In June 2010 the coalition government established an Independent Public Service Pensions Commission (IPSPC) chaired by Lord Hutton of Furness, to look at the long-term affordability of public sector pensions.
On 10 March 2011, the IPSPC published a report recommending the replacement of the existing public service pension schemes with new ones, with benefits based on career average earnings rather than final salary.
“A Career Average Revalued Earnings (CARE) scheme is a type of defined benefit pension scheme where the benefits at retirement as based on the value of your pensionable earnings each year during your NHS career.”
On 25 April 2013 the IPSPC’s recommendations were legislated in the Public Service Pensions Act 2013.
In April 2015 most public service pension schemes were reformed, the NHS Pension Scheme included. Members who were within 10 years of their normal retirement age on 1 April 2012 were given transitional protection, and were permitted to remain in their final salary scheme. In addition, some members more than 10 years away from retirement were eligible for tapered protection, which allowed them to remain in their original scheme for an extended period of time. Younger scheme members received no protection.
Following claims brought by judges and firefighters, in December 2018 the Court of Appeal ruled that transitional protection was unlawful on the grounds of age discrimination.
In June 2019, the Supreme Court refused the Government permission to appeal the Court of Appeal’s December 2018 judgment.
In response, on 15 July 2019 the government announced its intention to remedy the difference in treatment across all the main public service pension schemes.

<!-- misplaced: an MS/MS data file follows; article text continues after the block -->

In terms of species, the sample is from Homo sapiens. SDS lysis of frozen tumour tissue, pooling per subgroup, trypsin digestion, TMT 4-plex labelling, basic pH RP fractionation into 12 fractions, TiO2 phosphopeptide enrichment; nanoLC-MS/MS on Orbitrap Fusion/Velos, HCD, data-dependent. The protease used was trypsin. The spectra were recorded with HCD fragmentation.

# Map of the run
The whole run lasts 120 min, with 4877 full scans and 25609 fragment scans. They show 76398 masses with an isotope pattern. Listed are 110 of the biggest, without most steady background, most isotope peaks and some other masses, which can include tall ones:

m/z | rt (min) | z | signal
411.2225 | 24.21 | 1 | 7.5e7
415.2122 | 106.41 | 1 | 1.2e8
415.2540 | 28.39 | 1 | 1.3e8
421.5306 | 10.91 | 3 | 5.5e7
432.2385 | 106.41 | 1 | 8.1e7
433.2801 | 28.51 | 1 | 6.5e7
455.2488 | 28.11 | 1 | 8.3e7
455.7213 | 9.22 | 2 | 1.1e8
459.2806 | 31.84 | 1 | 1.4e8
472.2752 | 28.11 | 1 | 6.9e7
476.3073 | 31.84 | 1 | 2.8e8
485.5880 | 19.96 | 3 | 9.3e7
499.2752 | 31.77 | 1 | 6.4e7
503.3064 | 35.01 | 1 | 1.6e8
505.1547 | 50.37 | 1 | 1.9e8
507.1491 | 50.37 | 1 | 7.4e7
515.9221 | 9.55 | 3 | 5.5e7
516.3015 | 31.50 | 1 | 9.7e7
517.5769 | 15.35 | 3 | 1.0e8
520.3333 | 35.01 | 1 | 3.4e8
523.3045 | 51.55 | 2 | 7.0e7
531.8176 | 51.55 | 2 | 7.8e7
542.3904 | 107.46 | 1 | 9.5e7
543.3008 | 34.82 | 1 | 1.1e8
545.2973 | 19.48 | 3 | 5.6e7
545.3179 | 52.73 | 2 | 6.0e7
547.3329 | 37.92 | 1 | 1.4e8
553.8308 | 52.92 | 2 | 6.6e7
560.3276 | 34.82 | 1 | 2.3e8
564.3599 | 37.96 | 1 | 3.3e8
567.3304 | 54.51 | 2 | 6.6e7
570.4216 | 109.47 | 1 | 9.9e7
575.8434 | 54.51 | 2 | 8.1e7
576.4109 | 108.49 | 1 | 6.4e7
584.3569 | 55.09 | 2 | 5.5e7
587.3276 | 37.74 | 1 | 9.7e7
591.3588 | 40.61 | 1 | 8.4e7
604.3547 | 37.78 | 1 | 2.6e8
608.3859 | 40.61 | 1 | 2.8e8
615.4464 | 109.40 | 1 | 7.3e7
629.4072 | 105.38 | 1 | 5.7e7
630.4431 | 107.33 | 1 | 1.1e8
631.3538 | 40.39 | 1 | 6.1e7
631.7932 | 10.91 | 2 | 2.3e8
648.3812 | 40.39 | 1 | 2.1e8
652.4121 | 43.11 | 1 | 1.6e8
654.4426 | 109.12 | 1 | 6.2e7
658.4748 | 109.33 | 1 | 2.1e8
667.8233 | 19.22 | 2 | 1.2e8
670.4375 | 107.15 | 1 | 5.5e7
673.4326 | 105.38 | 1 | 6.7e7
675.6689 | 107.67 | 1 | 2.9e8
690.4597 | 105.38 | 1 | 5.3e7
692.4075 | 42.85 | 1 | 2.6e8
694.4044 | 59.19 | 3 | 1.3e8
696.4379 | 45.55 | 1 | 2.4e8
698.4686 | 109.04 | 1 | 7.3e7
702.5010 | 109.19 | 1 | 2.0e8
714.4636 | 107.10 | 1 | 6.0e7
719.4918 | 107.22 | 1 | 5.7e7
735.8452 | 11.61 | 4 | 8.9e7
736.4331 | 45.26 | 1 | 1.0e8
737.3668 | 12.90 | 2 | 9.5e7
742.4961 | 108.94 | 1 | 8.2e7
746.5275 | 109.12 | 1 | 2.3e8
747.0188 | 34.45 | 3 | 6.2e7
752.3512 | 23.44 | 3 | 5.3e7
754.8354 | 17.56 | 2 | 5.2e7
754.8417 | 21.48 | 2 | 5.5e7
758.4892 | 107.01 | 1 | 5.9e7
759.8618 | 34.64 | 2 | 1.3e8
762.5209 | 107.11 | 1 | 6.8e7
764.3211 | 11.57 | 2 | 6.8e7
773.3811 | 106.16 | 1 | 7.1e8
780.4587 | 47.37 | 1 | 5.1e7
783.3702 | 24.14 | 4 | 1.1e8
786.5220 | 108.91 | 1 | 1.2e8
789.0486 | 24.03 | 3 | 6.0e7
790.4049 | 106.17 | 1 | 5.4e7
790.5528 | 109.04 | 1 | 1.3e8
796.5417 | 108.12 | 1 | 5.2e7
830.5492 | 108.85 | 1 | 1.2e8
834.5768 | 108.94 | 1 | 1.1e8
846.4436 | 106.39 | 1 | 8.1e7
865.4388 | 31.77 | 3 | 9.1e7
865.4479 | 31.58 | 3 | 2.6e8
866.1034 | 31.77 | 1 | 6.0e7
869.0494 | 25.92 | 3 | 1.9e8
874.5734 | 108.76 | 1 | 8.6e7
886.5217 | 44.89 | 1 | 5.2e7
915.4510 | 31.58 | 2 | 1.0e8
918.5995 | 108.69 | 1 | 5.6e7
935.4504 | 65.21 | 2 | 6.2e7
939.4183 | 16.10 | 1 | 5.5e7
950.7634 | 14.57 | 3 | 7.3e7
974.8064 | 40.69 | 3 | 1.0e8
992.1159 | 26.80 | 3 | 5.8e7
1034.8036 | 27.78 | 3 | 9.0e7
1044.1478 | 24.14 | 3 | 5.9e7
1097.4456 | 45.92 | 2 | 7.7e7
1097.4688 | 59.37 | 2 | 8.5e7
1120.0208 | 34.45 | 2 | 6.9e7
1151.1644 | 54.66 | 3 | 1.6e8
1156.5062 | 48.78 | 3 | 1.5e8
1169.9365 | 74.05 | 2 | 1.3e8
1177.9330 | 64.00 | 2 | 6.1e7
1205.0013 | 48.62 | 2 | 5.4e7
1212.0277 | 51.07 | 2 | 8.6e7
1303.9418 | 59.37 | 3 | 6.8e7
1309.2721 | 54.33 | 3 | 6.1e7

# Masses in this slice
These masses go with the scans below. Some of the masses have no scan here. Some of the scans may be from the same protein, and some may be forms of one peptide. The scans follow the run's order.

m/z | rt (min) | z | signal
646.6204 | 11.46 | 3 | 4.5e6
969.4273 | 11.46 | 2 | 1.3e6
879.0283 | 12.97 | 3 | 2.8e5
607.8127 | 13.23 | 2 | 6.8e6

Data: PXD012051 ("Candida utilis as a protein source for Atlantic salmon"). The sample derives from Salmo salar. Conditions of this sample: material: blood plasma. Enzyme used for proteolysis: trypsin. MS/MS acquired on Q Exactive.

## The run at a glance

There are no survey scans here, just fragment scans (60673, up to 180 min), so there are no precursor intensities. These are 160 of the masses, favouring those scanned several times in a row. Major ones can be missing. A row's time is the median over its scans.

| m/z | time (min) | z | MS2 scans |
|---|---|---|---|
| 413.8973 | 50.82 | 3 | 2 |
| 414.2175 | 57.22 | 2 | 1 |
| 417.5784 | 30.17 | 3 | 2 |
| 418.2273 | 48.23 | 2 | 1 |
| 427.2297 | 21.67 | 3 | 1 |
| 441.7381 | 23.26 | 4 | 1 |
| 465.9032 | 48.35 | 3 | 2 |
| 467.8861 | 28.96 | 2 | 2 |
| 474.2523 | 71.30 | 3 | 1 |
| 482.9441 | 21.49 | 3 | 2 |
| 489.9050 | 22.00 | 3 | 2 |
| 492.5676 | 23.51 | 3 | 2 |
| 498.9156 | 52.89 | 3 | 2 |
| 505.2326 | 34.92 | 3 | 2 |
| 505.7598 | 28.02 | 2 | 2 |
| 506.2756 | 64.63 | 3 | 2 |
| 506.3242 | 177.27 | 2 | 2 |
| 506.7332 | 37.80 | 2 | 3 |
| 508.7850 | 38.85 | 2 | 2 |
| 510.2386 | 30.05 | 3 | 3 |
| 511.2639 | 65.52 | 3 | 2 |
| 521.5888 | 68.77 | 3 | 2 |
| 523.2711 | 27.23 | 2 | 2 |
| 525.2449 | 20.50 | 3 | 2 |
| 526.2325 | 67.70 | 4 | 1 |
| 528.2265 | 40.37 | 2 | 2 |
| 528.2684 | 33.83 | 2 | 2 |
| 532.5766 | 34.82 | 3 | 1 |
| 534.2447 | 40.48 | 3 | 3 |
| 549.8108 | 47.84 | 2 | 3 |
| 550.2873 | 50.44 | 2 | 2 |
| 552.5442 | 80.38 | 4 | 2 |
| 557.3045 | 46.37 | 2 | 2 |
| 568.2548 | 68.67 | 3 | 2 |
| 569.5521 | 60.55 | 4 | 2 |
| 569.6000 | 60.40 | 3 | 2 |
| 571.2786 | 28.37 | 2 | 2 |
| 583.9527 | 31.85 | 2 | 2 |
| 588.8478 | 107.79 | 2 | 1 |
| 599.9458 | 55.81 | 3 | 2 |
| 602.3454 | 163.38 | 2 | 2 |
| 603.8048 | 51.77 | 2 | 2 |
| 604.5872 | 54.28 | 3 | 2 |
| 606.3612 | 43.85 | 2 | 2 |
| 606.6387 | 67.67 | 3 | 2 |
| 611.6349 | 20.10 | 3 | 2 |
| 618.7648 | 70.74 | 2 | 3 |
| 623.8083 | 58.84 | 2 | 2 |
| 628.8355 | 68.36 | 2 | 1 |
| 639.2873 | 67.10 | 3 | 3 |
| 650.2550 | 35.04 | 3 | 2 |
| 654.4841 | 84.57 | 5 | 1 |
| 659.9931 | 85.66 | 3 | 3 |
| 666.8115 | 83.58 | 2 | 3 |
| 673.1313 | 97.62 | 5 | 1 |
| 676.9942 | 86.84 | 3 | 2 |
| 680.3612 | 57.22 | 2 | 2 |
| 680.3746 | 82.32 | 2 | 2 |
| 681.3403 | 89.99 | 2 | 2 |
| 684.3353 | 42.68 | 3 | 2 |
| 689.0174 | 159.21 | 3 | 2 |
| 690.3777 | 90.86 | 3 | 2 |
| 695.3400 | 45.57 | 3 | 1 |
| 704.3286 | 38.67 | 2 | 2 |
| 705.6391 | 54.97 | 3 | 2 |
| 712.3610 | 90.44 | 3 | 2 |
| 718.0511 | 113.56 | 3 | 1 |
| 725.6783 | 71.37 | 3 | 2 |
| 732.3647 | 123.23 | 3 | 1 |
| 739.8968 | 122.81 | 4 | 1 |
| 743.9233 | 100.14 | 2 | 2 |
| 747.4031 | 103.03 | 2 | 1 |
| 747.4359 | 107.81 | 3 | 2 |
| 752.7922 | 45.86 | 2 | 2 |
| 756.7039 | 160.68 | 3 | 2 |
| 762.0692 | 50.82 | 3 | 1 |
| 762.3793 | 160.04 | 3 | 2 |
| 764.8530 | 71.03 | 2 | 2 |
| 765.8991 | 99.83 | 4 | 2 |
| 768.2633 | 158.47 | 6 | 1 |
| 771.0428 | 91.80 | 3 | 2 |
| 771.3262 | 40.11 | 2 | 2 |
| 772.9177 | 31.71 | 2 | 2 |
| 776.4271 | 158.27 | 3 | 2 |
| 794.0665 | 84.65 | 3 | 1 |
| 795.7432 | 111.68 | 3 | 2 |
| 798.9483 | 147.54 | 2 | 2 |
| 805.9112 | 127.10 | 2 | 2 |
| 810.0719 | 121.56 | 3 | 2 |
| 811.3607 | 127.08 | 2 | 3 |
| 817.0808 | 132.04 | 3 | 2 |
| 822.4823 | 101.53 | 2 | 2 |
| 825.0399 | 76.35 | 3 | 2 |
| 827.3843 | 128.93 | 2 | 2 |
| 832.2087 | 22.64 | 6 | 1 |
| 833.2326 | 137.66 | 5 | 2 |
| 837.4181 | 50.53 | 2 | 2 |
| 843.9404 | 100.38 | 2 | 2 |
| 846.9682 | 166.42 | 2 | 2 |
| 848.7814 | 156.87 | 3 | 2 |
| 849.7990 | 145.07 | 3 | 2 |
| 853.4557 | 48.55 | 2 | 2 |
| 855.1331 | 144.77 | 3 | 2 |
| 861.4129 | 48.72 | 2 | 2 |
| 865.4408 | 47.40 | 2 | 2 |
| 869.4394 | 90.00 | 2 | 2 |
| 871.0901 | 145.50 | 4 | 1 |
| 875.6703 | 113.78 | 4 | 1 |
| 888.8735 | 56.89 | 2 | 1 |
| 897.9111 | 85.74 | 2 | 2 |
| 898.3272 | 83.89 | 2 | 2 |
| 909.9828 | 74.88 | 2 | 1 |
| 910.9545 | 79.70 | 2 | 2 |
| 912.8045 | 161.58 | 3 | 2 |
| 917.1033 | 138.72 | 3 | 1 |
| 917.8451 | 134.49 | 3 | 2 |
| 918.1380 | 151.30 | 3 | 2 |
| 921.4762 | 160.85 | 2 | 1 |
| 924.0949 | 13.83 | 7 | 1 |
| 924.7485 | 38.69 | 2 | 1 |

A government consultation was released on 16 July 2020 with proposals on changes that could be made to the scheme to remove the discrimination.
The government’s proposals will apply to all pension scheme members who were in service on or before 31 March 2012 and on or after 1 April 2015, including those with a qualifying break in service of less than 5 years.
The government will provide affected members with the option to choose between their old (final salary) and new (career average) pension scheme benefits for service between 1 April 2015 and 31 March 2022.
The consultation outlined two possible ways this might work:
1. Immediate Choice
Members will need to make an irrevocable decision of accruing benefits in either their legacy or new pension scheme, likely being given 12 months to make their decision.
2. Deferred Choice Underpin
Members would stay in their legacy scheme but could opt at retirement for the alternative scheme if this would produce a larger pension.
The consultation closed on 8 October 2020.
On 4 February 2021, the government published its consultation response and confirmed its intention to proceed with the Deferred Choice Underpin (DCU) option, as the preferred approach to remedying the unlawful age discrimination in the 2015 reformation of public service pension schemes. This means that scheme members will be allowed to make a decision between legacy and reformed scheme benefits shortly before benefits are paid from the scheme.
Find out more about where things stand now, and how it affects you.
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